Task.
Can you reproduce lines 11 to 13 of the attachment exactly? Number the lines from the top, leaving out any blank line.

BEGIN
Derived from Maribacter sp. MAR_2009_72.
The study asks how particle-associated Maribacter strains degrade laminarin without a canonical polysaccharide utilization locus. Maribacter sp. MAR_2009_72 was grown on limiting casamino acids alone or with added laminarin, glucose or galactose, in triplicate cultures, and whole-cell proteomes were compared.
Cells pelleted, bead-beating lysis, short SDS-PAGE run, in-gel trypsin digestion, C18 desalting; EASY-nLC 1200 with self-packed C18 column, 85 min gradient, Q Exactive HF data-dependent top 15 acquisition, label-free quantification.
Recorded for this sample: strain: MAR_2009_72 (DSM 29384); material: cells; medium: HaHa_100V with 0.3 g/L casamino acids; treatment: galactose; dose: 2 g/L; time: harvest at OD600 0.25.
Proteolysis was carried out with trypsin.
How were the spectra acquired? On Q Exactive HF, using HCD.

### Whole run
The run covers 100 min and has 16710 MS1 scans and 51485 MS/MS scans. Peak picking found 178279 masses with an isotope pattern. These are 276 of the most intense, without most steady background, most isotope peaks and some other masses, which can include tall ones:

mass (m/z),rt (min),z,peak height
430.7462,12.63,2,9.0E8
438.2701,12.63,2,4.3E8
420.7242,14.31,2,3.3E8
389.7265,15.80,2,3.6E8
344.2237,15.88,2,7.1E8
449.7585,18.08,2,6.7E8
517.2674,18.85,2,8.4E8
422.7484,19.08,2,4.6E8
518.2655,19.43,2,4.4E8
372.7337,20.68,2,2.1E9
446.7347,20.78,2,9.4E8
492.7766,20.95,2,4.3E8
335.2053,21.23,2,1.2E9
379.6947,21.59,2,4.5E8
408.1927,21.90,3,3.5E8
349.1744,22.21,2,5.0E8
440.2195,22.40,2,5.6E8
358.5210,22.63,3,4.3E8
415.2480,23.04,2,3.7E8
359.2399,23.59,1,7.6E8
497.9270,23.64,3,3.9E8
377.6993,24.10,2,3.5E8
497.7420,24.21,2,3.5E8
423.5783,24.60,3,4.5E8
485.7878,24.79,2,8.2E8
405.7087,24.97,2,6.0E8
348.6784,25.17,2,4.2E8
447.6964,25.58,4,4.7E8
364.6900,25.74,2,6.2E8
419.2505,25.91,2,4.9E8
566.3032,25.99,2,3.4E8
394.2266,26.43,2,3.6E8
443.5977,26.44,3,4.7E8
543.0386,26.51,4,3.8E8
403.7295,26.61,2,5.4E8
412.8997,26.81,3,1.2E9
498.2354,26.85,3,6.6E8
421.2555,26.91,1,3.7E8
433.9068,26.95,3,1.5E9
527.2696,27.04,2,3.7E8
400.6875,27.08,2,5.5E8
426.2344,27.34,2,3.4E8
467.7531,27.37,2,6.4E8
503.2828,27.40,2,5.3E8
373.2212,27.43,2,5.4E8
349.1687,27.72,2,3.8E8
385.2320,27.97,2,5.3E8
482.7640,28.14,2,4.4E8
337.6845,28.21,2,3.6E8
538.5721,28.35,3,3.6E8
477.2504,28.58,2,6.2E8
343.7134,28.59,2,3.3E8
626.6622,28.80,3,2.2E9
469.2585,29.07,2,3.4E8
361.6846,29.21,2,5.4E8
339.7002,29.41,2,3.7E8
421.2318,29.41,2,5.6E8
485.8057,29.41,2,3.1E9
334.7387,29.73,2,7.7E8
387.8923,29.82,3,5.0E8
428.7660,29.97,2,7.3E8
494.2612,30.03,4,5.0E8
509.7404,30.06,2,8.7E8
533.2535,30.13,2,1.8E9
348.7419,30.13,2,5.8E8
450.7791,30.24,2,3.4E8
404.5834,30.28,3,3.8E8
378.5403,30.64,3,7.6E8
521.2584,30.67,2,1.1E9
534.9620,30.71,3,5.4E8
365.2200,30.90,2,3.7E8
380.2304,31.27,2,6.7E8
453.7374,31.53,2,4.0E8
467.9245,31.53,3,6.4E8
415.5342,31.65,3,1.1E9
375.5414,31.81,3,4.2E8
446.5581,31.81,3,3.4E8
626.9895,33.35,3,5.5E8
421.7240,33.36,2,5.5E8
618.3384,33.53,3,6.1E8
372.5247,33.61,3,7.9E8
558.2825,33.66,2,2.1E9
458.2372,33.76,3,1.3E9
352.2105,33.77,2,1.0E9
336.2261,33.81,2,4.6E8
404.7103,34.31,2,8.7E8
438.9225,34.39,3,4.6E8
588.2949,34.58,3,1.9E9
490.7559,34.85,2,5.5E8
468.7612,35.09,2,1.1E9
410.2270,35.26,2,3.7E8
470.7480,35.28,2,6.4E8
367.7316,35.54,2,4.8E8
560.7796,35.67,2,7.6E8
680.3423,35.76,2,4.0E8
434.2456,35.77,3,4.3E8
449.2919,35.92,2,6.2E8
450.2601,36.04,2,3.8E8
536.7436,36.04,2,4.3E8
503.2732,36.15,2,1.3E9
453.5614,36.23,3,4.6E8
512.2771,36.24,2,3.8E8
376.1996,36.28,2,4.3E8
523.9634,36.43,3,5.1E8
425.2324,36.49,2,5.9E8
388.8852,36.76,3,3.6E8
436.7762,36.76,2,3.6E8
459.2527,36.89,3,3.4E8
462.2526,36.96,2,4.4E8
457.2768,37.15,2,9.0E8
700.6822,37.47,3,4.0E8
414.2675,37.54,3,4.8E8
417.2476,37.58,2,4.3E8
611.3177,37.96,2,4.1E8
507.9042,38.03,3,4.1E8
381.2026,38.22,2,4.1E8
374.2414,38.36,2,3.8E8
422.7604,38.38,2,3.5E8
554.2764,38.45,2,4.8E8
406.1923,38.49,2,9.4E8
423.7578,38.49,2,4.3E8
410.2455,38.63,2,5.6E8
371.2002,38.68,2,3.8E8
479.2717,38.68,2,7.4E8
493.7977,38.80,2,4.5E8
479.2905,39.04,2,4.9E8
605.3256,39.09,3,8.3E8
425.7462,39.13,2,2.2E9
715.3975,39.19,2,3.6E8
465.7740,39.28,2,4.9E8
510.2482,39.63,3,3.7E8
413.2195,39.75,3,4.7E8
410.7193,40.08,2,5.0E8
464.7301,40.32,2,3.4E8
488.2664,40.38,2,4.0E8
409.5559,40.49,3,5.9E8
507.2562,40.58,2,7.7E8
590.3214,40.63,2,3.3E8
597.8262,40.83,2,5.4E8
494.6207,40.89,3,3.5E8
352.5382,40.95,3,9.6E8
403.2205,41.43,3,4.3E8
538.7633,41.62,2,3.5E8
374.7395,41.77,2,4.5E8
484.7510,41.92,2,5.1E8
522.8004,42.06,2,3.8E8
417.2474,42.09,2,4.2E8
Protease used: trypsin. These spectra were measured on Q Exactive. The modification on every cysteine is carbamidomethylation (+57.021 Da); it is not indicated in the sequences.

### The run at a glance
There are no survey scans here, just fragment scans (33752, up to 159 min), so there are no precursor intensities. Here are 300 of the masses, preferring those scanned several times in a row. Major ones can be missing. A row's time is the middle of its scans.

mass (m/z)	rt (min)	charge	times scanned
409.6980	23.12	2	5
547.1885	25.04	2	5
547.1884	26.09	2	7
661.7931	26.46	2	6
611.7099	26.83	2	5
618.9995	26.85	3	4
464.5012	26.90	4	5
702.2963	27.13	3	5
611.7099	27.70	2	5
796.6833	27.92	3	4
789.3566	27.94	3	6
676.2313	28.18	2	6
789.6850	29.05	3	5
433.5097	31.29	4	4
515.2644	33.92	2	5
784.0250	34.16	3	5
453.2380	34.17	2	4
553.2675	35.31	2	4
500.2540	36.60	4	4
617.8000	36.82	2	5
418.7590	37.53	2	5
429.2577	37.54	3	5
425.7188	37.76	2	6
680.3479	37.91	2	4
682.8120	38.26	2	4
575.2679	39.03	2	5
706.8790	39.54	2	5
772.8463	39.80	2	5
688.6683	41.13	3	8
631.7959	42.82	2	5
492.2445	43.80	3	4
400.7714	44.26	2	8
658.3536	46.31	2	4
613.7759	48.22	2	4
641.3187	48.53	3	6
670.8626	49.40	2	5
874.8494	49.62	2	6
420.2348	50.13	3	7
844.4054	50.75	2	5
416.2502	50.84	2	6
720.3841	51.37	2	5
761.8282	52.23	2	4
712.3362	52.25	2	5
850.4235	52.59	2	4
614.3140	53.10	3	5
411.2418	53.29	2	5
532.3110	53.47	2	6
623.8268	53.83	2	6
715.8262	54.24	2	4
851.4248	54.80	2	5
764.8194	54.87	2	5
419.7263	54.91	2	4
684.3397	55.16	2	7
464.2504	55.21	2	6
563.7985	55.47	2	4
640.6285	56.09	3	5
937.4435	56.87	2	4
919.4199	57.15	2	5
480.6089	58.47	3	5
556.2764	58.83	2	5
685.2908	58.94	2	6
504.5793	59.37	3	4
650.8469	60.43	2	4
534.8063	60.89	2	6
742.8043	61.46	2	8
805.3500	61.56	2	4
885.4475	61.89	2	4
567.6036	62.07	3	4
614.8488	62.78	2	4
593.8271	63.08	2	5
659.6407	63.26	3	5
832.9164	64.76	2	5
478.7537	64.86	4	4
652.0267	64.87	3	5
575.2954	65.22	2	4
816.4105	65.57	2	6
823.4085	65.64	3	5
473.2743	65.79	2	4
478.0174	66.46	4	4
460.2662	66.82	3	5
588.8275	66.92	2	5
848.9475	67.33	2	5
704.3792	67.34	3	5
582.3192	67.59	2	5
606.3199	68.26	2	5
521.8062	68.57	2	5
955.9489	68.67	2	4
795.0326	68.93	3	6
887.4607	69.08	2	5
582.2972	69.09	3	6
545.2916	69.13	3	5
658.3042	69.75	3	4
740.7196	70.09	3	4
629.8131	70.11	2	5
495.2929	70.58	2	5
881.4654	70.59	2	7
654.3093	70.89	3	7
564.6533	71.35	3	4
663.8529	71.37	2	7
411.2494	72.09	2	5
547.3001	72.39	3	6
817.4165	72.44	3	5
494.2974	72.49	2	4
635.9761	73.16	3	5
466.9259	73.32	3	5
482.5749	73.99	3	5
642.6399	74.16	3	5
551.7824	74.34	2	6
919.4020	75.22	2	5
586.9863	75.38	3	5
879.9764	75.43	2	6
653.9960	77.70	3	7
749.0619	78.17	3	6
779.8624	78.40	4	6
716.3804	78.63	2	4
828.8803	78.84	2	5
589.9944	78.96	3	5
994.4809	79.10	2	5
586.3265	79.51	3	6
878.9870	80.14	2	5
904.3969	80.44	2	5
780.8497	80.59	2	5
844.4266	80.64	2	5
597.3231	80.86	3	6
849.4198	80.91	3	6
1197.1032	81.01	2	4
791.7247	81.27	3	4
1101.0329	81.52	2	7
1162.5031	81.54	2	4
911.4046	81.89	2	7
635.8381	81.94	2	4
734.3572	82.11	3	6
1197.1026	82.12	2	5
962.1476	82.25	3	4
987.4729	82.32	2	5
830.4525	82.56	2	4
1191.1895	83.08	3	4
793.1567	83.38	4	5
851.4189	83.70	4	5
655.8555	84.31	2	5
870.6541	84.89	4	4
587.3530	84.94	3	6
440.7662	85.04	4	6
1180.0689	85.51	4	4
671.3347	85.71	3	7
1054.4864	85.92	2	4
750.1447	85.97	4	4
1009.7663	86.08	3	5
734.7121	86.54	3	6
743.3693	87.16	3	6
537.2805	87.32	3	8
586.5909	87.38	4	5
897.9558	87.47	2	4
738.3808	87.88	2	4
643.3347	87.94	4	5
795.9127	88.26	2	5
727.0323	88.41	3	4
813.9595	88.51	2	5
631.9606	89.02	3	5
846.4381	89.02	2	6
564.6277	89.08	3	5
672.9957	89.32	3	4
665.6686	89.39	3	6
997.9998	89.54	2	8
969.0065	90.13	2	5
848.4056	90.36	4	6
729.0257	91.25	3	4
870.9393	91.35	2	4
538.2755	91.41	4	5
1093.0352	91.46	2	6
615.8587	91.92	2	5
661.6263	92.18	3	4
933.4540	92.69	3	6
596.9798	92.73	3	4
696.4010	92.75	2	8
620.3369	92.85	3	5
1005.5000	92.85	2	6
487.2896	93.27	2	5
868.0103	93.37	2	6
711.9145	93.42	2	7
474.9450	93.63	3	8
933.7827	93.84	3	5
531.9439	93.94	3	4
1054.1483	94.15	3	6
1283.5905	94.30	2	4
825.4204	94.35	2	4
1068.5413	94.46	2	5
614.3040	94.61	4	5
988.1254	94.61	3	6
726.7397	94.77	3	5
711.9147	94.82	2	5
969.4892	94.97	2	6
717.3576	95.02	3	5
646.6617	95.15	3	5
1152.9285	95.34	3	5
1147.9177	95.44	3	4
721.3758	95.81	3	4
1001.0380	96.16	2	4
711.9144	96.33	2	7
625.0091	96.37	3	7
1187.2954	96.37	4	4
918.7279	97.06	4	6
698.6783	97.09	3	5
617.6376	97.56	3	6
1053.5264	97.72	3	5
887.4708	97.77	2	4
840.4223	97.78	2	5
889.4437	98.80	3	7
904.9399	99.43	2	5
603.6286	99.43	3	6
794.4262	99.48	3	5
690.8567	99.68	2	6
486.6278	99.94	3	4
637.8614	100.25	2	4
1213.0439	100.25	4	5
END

438.2701,12.63,2,4.3E8
420.7242,14.31,2,3.3E8
389.7265,15.80,2,3.6E8